A behind-the-scenes peek at Kirsty's production process.

How do you merchandise your shop?

A classic fashion brand typically releases collections twice a year, if not more. At least 50 percent of the Wild Things range continues season after season, and the rest of it is new. I refresh my product photography each season, working ahead of time to photograph products in a seasonal style. I tend to focus on special occasions rather than seasons of the year. In autumn, I’ve got the animal characters leading into Halloween on the front page of my shop. I’ll lead into Thanksgiving and Christmas with more seasonal colors. In spring, I’ve got spring animals. For summer, I’ll add brighter and lighter colors and a dress with a flower collar and a stem. I also alter tags for items so they appear in more seasonal searches. For example, I run the penguin dress all year round, but would tag it as "Christmas" or "festive" around the time of Thanksgiving or Christmas.

Kirsty's daughter, Silva, models many of the items in her product photos.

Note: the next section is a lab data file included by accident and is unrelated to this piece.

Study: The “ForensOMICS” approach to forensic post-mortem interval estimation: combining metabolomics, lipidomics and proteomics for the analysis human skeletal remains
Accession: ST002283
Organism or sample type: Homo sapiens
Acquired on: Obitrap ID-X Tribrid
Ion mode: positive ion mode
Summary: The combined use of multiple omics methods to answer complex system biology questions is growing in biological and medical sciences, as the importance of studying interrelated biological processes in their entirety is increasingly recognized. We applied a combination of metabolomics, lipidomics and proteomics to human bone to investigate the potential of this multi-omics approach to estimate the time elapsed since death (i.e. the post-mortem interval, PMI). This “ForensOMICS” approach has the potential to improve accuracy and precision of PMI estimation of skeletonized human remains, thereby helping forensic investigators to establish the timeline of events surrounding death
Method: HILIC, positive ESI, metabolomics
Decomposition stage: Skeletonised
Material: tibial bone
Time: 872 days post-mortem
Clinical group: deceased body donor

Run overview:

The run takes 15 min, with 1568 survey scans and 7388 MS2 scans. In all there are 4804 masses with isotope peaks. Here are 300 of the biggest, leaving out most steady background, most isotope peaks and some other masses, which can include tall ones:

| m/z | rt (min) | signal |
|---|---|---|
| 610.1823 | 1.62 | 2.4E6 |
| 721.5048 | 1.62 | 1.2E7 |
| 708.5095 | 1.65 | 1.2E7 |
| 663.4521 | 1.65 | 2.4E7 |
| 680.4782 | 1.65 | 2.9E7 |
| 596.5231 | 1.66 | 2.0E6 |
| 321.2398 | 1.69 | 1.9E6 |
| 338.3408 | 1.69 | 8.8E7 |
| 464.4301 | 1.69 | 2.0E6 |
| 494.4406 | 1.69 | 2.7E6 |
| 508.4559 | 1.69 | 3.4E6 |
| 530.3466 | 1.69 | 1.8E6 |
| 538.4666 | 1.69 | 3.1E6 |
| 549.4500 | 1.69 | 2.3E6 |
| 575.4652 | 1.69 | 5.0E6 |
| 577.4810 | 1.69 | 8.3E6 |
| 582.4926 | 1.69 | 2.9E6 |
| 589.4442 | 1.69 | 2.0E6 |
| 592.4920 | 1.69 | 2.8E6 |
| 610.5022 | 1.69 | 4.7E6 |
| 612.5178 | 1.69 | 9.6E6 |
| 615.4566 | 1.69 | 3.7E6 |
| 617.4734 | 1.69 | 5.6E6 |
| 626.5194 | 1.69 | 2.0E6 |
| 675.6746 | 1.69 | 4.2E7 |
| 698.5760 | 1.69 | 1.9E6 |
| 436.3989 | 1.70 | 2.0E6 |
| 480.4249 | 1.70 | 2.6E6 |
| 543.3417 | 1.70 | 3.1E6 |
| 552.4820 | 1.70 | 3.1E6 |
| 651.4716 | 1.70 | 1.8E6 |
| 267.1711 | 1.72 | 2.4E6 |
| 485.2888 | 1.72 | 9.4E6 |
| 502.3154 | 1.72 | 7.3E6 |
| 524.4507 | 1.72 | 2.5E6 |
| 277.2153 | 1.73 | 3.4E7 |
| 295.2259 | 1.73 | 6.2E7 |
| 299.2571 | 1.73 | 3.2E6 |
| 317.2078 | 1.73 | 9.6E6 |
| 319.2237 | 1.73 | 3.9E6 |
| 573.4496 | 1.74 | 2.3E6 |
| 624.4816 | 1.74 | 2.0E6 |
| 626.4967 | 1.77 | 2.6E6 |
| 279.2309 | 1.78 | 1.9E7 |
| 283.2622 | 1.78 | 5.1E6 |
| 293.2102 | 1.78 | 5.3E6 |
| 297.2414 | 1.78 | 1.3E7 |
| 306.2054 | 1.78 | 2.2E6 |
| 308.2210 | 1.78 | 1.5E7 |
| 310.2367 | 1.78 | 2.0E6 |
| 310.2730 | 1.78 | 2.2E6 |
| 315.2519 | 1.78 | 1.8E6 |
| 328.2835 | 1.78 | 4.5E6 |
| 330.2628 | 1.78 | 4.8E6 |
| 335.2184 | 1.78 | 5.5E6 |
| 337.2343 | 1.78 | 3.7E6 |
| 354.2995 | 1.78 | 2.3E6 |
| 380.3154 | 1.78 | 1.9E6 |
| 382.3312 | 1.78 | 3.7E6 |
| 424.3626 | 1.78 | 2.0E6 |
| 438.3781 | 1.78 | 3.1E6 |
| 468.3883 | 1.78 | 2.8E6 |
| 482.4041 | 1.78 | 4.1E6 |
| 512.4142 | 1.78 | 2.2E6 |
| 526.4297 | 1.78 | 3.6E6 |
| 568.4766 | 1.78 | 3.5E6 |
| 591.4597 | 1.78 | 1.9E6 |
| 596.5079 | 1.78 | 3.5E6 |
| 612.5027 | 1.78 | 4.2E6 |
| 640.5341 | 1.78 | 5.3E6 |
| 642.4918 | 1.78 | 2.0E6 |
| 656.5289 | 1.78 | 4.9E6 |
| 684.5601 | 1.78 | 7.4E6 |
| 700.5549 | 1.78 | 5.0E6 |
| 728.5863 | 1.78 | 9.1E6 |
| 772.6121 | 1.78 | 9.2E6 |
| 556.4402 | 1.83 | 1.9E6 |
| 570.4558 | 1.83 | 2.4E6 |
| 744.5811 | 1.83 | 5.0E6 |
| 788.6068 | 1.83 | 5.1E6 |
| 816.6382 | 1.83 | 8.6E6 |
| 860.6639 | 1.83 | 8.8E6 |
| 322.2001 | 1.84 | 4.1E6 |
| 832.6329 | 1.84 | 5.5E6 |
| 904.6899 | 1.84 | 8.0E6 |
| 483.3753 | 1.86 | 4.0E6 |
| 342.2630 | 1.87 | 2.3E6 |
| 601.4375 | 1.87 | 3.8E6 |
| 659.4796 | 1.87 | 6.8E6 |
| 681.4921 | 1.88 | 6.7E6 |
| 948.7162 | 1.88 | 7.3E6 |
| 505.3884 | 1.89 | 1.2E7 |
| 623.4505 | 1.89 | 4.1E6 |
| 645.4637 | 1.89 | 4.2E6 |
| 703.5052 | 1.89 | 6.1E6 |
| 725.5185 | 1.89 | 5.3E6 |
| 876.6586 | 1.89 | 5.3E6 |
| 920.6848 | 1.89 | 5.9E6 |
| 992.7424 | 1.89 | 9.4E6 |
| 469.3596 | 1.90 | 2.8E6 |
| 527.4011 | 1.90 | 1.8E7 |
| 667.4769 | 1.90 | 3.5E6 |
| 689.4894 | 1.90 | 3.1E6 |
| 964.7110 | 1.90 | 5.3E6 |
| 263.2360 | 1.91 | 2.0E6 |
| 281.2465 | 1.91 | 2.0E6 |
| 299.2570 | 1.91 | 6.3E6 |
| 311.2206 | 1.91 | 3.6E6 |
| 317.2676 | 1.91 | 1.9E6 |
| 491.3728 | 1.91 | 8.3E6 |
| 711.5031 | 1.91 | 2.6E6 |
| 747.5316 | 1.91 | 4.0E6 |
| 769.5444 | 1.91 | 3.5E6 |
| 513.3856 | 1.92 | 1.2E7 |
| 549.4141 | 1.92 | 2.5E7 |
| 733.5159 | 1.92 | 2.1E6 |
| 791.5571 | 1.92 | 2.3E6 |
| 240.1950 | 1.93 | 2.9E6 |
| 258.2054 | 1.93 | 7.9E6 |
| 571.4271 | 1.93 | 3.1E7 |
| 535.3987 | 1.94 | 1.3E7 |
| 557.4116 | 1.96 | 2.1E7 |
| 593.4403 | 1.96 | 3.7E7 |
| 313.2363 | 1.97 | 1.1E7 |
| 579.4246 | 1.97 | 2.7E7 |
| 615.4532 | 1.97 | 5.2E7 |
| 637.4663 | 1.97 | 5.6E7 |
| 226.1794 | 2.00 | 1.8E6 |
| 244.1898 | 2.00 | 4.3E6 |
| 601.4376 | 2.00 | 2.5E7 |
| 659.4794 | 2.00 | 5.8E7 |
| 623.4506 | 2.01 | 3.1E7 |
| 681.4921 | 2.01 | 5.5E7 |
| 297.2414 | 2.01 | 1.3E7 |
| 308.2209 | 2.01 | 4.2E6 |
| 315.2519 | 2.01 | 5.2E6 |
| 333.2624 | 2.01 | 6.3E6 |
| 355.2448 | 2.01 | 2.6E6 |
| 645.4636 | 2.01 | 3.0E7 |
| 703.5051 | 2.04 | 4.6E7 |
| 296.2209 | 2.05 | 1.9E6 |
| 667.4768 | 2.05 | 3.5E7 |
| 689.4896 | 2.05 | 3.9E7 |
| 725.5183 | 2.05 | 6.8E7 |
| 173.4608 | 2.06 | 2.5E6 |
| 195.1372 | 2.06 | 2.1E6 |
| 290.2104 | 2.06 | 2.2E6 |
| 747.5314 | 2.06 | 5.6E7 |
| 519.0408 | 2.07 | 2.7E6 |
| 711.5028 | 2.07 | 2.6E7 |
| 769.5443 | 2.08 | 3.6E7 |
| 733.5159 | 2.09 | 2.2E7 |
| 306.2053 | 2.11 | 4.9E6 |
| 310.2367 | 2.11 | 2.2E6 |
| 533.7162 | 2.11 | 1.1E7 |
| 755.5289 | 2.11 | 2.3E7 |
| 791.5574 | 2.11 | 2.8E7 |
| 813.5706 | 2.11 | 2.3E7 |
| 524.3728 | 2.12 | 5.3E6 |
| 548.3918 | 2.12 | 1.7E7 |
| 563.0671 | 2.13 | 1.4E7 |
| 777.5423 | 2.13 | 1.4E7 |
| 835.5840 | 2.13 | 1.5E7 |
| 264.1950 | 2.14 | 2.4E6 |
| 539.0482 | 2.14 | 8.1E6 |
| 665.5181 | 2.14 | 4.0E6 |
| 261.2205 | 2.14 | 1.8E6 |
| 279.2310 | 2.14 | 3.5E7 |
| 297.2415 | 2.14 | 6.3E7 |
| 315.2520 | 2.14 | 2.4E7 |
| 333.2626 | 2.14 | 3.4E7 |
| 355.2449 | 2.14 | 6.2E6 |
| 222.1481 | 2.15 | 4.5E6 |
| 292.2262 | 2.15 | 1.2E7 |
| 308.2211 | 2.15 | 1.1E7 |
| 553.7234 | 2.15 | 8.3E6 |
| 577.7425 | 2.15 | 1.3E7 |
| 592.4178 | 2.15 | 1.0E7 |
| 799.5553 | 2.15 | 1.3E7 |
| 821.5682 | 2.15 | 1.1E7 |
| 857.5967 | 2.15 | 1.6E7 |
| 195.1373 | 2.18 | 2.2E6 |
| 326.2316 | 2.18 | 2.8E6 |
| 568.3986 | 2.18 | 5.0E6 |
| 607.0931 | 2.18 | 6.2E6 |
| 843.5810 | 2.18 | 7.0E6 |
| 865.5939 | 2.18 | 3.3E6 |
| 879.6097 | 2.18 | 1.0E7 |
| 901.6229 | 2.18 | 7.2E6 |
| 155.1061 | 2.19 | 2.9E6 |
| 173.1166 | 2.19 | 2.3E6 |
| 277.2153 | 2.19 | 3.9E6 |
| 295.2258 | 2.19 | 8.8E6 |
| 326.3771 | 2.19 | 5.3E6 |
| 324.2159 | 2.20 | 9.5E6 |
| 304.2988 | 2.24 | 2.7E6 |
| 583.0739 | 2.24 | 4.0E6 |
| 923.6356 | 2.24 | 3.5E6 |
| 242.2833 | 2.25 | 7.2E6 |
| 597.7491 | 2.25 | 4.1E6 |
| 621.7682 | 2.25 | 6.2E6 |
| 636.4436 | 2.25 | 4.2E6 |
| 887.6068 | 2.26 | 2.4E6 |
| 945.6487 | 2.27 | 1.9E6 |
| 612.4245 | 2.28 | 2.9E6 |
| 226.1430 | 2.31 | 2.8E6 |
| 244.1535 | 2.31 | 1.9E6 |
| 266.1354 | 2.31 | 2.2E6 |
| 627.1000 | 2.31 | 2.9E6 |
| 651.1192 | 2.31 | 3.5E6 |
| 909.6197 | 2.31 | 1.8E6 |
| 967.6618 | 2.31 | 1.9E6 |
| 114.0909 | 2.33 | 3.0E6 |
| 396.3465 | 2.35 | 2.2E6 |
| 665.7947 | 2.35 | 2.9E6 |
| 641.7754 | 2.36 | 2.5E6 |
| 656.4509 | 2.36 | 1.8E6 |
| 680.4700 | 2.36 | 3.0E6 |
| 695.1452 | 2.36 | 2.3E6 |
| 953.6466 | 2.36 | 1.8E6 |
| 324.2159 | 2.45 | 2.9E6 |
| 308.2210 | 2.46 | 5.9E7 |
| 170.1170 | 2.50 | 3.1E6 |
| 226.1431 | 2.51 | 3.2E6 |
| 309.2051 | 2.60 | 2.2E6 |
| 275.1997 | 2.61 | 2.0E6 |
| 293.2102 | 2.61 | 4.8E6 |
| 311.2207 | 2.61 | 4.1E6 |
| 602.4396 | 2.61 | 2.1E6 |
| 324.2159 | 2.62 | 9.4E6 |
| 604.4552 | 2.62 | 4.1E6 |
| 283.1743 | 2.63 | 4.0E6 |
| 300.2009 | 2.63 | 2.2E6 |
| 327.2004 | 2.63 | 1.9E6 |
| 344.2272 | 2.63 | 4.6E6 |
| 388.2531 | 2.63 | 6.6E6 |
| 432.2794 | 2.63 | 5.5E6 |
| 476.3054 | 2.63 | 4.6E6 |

Describe your biggest challenges.

My biggest challenge has been growing the business past the stages of having to make everything myself, and finding the right people to support my whole process. As a mom with three children, it can be tricky meeting their demands and the demands of my business at the same time; there are only so many hours in a day. At a certain point, my production work became overwhelming. To free up time to focus on making new designs and running the business, I hired a sample machinist and a costume maker to help with sewing. Eventually, I hired a seamstress at a small Scottish workshop as well. I'm still very hands-on with the production of my clothes, from the initial sketch to the final construction. I feel lucky to have a really strong team.

I have also had a few intellectual property challenges with larger mainstream companies who have copied my designs. It always feels uncomfortable when you’re a small person working in a world where everything you do is very visible and your ideas can be plagiarized. I am a member of ACID (Anti Copying in Design), a team of legal specialists who work to support designers and enforce their rights. Now that I’ve worked with a legal team, I feel a lot more prepared to deal with copyright infringement.

When playing around with pattern shapes, Kirsty realized the yoke of a dress lent itself perfectly to creating animal faces.

What are your top tips for new shop owners?